The P/B ratio compares a stock's market price with its book value. (Book value is the equity balance an a firm's balance sheet divided by the number of shares outstanding.) Conservative investors often prefer the P/B ratio, because it offers a more tangible measure of a company's value than earnings do. Legendary investor Benjamin Graham, one of Warren Buffett's mentors, was a big advocate of book value and P/B in valuing stocks. (See Lesson 504 for more on Ben Graham.)
There are caveats to using P/B, just as there are for all the other simple ratios we will discuss. The carrying value of an asset on a company's balance sheet may not reflect the true value of the asset. For example, a future charge to write down the value of an overvalued asset could dramatically reduce a firm's book value and change the P/B in one swipe. On the other side of the coin, the book value of a company doesn't always accurately measure its true worth, especially for firms with lots of intangible assets such as patents, databases, and brand names that don't show up on the balance sheet. Some assets, like land, are also carried on a company's books at cost. If a company has held a property for a long time, chances are the value of the land is much greater than what its books state.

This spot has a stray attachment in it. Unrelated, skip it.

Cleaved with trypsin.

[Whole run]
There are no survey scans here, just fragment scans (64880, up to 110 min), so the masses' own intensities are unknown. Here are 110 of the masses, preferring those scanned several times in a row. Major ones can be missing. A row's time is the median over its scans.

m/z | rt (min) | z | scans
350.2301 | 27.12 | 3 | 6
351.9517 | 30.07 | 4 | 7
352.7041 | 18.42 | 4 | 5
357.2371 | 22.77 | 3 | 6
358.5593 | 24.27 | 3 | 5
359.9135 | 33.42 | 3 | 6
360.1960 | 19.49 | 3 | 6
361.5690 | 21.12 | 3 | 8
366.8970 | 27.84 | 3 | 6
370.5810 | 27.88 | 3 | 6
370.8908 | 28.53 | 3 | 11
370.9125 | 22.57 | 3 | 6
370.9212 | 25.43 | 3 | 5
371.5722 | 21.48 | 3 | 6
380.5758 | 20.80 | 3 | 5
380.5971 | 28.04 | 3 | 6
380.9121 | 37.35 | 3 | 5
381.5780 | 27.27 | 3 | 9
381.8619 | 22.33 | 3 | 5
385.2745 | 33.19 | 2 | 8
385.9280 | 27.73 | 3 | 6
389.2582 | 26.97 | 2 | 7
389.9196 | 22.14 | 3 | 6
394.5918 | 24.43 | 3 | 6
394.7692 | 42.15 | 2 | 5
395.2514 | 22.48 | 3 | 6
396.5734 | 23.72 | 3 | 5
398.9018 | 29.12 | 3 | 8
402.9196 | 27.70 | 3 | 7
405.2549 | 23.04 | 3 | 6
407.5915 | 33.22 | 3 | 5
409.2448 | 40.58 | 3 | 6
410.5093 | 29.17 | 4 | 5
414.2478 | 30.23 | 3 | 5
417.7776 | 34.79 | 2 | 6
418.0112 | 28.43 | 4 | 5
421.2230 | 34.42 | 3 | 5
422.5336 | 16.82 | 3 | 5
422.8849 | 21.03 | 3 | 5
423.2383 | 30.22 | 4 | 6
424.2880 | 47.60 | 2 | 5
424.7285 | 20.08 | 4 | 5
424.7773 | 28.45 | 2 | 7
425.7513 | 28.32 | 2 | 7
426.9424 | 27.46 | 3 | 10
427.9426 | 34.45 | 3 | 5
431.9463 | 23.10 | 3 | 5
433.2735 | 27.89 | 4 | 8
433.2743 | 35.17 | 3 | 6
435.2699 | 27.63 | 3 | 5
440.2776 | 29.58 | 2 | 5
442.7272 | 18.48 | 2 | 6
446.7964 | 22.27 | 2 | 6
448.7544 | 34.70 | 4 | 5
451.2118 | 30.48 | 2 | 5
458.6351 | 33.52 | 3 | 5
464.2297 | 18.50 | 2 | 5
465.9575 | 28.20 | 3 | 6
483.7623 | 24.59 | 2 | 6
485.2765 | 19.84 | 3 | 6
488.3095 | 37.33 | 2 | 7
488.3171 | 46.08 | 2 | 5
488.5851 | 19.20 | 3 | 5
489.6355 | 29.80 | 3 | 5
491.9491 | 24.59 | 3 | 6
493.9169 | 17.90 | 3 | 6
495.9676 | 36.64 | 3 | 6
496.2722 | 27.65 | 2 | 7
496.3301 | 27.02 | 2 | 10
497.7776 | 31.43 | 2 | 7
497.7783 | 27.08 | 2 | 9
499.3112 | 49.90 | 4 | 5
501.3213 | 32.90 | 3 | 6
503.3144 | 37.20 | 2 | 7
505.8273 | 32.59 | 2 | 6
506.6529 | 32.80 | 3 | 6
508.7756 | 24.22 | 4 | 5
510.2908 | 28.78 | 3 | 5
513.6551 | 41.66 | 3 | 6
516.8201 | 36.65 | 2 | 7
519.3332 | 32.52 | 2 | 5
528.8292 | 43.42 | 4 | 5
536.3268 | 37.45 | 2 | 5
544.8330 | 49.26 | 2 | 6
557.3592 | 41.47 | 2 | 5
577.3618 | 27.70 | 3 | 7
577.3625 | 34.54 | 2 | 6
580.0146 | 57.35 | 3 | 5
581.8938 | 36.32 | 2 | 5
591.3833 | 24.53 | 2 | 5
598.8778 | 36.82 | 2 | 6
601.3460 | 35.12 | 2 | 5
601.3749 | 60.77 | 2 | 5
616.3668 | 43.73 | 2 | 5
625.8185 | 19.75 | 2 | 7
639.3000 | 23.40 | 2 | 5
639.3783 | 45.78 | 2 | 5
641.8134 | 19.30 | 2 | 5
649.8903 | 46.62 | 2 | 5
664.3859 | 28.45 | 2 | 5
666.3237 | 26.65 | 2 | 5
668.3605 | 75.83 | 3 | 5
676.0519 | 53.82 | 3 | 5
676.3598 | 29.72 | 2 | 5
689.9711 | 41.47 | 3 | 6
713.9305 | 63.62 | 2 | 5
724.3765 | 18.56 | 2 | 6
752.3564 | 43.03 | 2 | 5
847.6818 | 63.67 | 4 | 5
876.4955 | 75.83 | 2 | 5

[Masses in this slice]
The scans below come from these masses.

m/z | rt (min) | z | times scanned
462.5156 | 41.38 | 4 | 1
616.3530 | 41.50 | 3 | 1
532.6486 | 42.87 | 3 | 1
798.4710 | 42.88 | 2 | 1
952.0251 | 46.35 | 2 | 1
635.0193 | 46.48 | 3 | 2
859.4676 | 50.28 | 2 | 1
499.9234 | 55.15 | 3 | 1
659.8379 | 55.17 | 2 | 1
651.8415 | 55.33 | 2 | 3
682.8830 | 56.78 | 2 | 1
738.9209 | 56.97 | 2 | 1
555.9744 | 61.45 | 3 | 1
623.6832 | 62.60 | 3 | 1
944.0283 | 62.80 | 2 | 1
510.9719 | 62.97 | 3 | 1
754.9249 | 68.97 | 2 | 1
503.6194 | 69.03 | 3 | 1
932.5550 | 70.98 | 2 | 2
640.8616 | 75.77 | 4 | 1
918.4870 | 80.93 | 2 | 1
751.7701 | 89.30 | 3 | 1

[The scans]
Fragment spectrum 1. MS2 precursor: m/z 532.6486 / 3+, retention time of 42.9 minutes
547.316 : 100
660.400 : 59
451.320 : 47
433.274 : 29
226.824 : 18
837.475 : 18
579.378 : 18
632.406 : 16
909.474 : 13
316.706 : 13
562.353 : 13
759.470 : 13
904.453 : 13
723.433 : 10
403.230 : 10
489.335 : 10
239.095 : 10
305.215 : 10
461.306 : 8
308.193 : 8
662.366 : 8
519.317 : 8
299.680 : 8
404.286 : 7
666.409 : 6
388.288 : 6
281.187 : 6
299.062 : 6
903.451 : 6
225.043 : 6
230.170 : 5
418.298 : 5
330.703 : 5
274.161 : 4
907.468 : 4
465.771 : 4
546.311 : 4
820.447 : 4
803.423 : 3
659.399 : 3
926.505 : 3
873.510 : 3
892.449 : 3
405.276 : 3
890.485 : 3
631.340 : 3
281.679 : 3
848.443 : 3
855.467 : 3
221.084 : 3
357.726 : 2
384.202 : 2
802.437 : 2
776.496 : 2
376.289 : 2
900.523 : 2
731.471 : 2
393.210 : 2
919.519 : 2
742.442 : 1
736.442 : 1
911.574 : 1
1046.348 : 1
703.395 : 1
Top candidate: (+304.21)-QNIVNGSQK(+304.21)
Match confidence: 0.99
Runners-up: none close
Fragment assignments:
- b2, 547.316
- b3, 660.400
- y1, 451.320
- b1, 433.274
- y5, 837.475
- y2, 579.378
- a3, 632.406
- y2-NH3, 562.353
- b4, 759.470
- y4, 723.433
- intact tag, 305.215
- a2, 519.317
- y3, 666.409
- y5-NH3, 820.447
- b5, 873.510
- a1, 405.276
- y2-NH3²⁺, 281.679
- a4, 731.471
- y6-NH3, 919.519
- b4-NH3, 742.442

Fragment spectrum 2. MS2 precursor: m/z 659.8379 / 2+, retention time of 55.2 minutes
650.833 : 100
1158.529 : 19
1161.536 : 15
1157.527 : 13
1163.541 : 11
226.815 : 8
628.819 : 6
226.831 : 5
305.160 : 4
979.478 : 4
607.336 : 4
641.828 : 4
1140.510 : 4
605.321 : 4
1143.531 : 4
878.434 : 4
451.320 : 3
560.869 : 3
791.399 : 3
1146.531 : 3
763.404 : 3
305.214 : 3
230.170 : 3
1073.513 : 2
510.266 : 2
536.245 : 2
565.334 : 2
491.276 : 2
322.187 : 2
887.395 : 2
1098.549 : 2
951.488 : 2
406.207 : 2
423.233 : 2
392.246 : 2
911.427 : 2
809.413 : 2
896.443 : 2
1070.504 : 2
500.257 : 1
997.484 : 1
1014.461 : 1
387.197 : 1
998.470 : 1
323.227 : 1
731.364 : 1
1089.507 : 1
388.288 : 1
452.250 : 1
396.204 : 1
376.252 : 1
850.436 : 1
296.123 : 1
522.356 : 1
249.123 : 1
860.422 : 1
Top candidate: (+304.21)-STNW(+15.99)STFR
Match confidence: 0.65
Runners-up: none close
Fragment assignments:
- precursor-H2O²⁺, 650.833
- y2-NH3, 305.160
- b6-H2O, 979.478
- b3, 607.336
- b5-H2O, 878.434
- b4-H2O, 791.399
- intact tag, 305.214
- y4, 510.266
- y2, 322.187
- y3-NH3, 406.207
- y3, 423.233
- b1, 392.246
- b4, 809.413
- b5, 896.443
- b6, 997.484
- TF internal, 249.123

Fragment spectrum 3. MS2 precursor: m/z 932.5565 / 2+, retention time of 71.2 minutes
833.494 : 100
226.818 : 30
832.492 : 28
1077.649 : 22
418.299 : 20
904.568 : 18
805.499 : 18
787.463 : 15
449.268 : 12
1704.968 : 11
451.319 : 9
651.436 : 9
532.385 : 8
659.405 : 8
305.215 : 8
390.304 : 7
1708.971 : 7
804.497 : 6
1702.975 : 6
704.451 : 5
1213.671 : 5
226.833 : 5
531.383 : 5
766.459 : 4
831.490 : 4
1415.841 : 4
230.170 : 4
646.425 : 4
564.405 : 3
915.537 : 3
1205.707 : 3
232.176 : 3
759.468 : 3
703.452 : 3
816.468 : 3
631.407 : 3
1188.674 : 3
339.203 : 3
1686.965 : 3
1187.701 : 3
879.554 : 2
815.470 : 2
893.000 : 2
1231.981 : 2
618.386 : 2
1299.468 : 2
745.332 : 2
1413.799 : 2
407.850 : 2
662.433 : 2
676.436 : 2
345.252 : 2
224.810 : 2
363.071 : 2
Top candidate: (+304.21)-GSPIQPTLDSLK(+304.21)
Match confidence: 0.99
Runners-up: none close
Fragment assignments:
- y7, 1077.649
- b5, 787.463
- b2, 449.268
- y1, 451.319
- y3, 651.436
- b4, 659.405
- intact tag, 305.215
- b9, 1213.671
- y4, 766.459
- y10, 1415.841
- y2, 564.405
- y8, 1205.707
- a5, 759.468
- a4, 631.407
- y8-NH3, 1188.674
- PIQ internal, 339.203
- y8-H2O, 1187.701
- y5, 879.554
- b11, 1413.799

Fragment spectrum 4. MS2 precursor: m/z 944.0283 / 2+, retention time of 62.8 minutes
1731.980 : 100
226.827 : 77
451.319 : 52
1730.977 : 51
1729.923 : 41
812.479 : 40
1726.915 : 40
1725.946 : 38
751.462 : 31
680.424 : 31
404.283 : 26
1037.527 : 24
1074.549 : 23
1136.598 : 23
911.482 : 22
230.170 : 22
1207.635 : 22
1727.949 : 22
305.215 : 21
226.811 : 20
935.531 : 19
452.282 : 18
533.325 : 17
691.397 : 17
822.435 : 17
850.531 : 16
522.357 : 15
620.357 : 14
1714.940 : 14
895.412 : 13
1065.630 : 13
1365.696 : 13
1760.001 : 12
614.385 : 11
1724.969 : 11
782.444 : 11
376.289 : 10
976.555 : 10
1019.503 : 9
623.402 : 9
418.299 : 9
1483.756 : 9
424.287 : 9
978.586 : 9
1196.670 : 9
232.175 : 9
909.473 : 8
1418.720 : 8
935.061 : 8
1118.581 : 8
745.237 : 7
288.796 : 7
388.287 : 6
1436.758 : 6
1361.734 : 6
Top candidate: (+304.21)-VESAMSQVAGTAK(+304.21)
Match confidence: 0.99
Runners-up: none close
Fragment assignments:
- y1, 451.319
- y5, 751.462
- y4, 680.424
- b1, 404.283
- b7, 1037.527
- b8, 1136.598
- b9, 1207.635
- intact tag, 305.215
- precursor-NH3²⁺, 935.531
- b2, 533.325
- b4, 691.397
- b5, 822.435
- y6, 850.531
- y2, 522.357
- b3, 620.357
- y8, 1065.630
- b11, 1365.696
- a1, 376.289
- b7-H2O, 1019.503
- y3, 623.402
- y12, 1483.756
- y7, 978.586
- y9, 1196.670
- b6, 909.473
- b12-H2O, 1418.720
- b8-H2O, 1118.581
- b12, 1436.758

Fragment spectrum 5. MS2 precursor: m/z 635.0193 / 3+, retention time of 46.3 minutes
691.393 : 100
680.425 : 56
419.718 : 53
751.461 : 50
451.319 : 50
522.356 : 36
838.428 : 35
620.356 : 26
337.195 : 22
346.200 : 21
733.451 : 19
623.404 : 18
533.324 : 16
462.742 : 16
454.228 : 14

The P/B ratio is also tied to return on equity (remember, ROE is equal to net income divided by average book value) in the same way that price/sales is tied to net margin (equal to net income divided by sales). Taking two companies that are otherwise equal, the one with a higher ROE will have a higher P/B ratio.
The reason is clear--a firm that can compound book equity at a much higher rate is worth far more because absolute book value will increase more quickly.
Price/Earnings (P/E) >>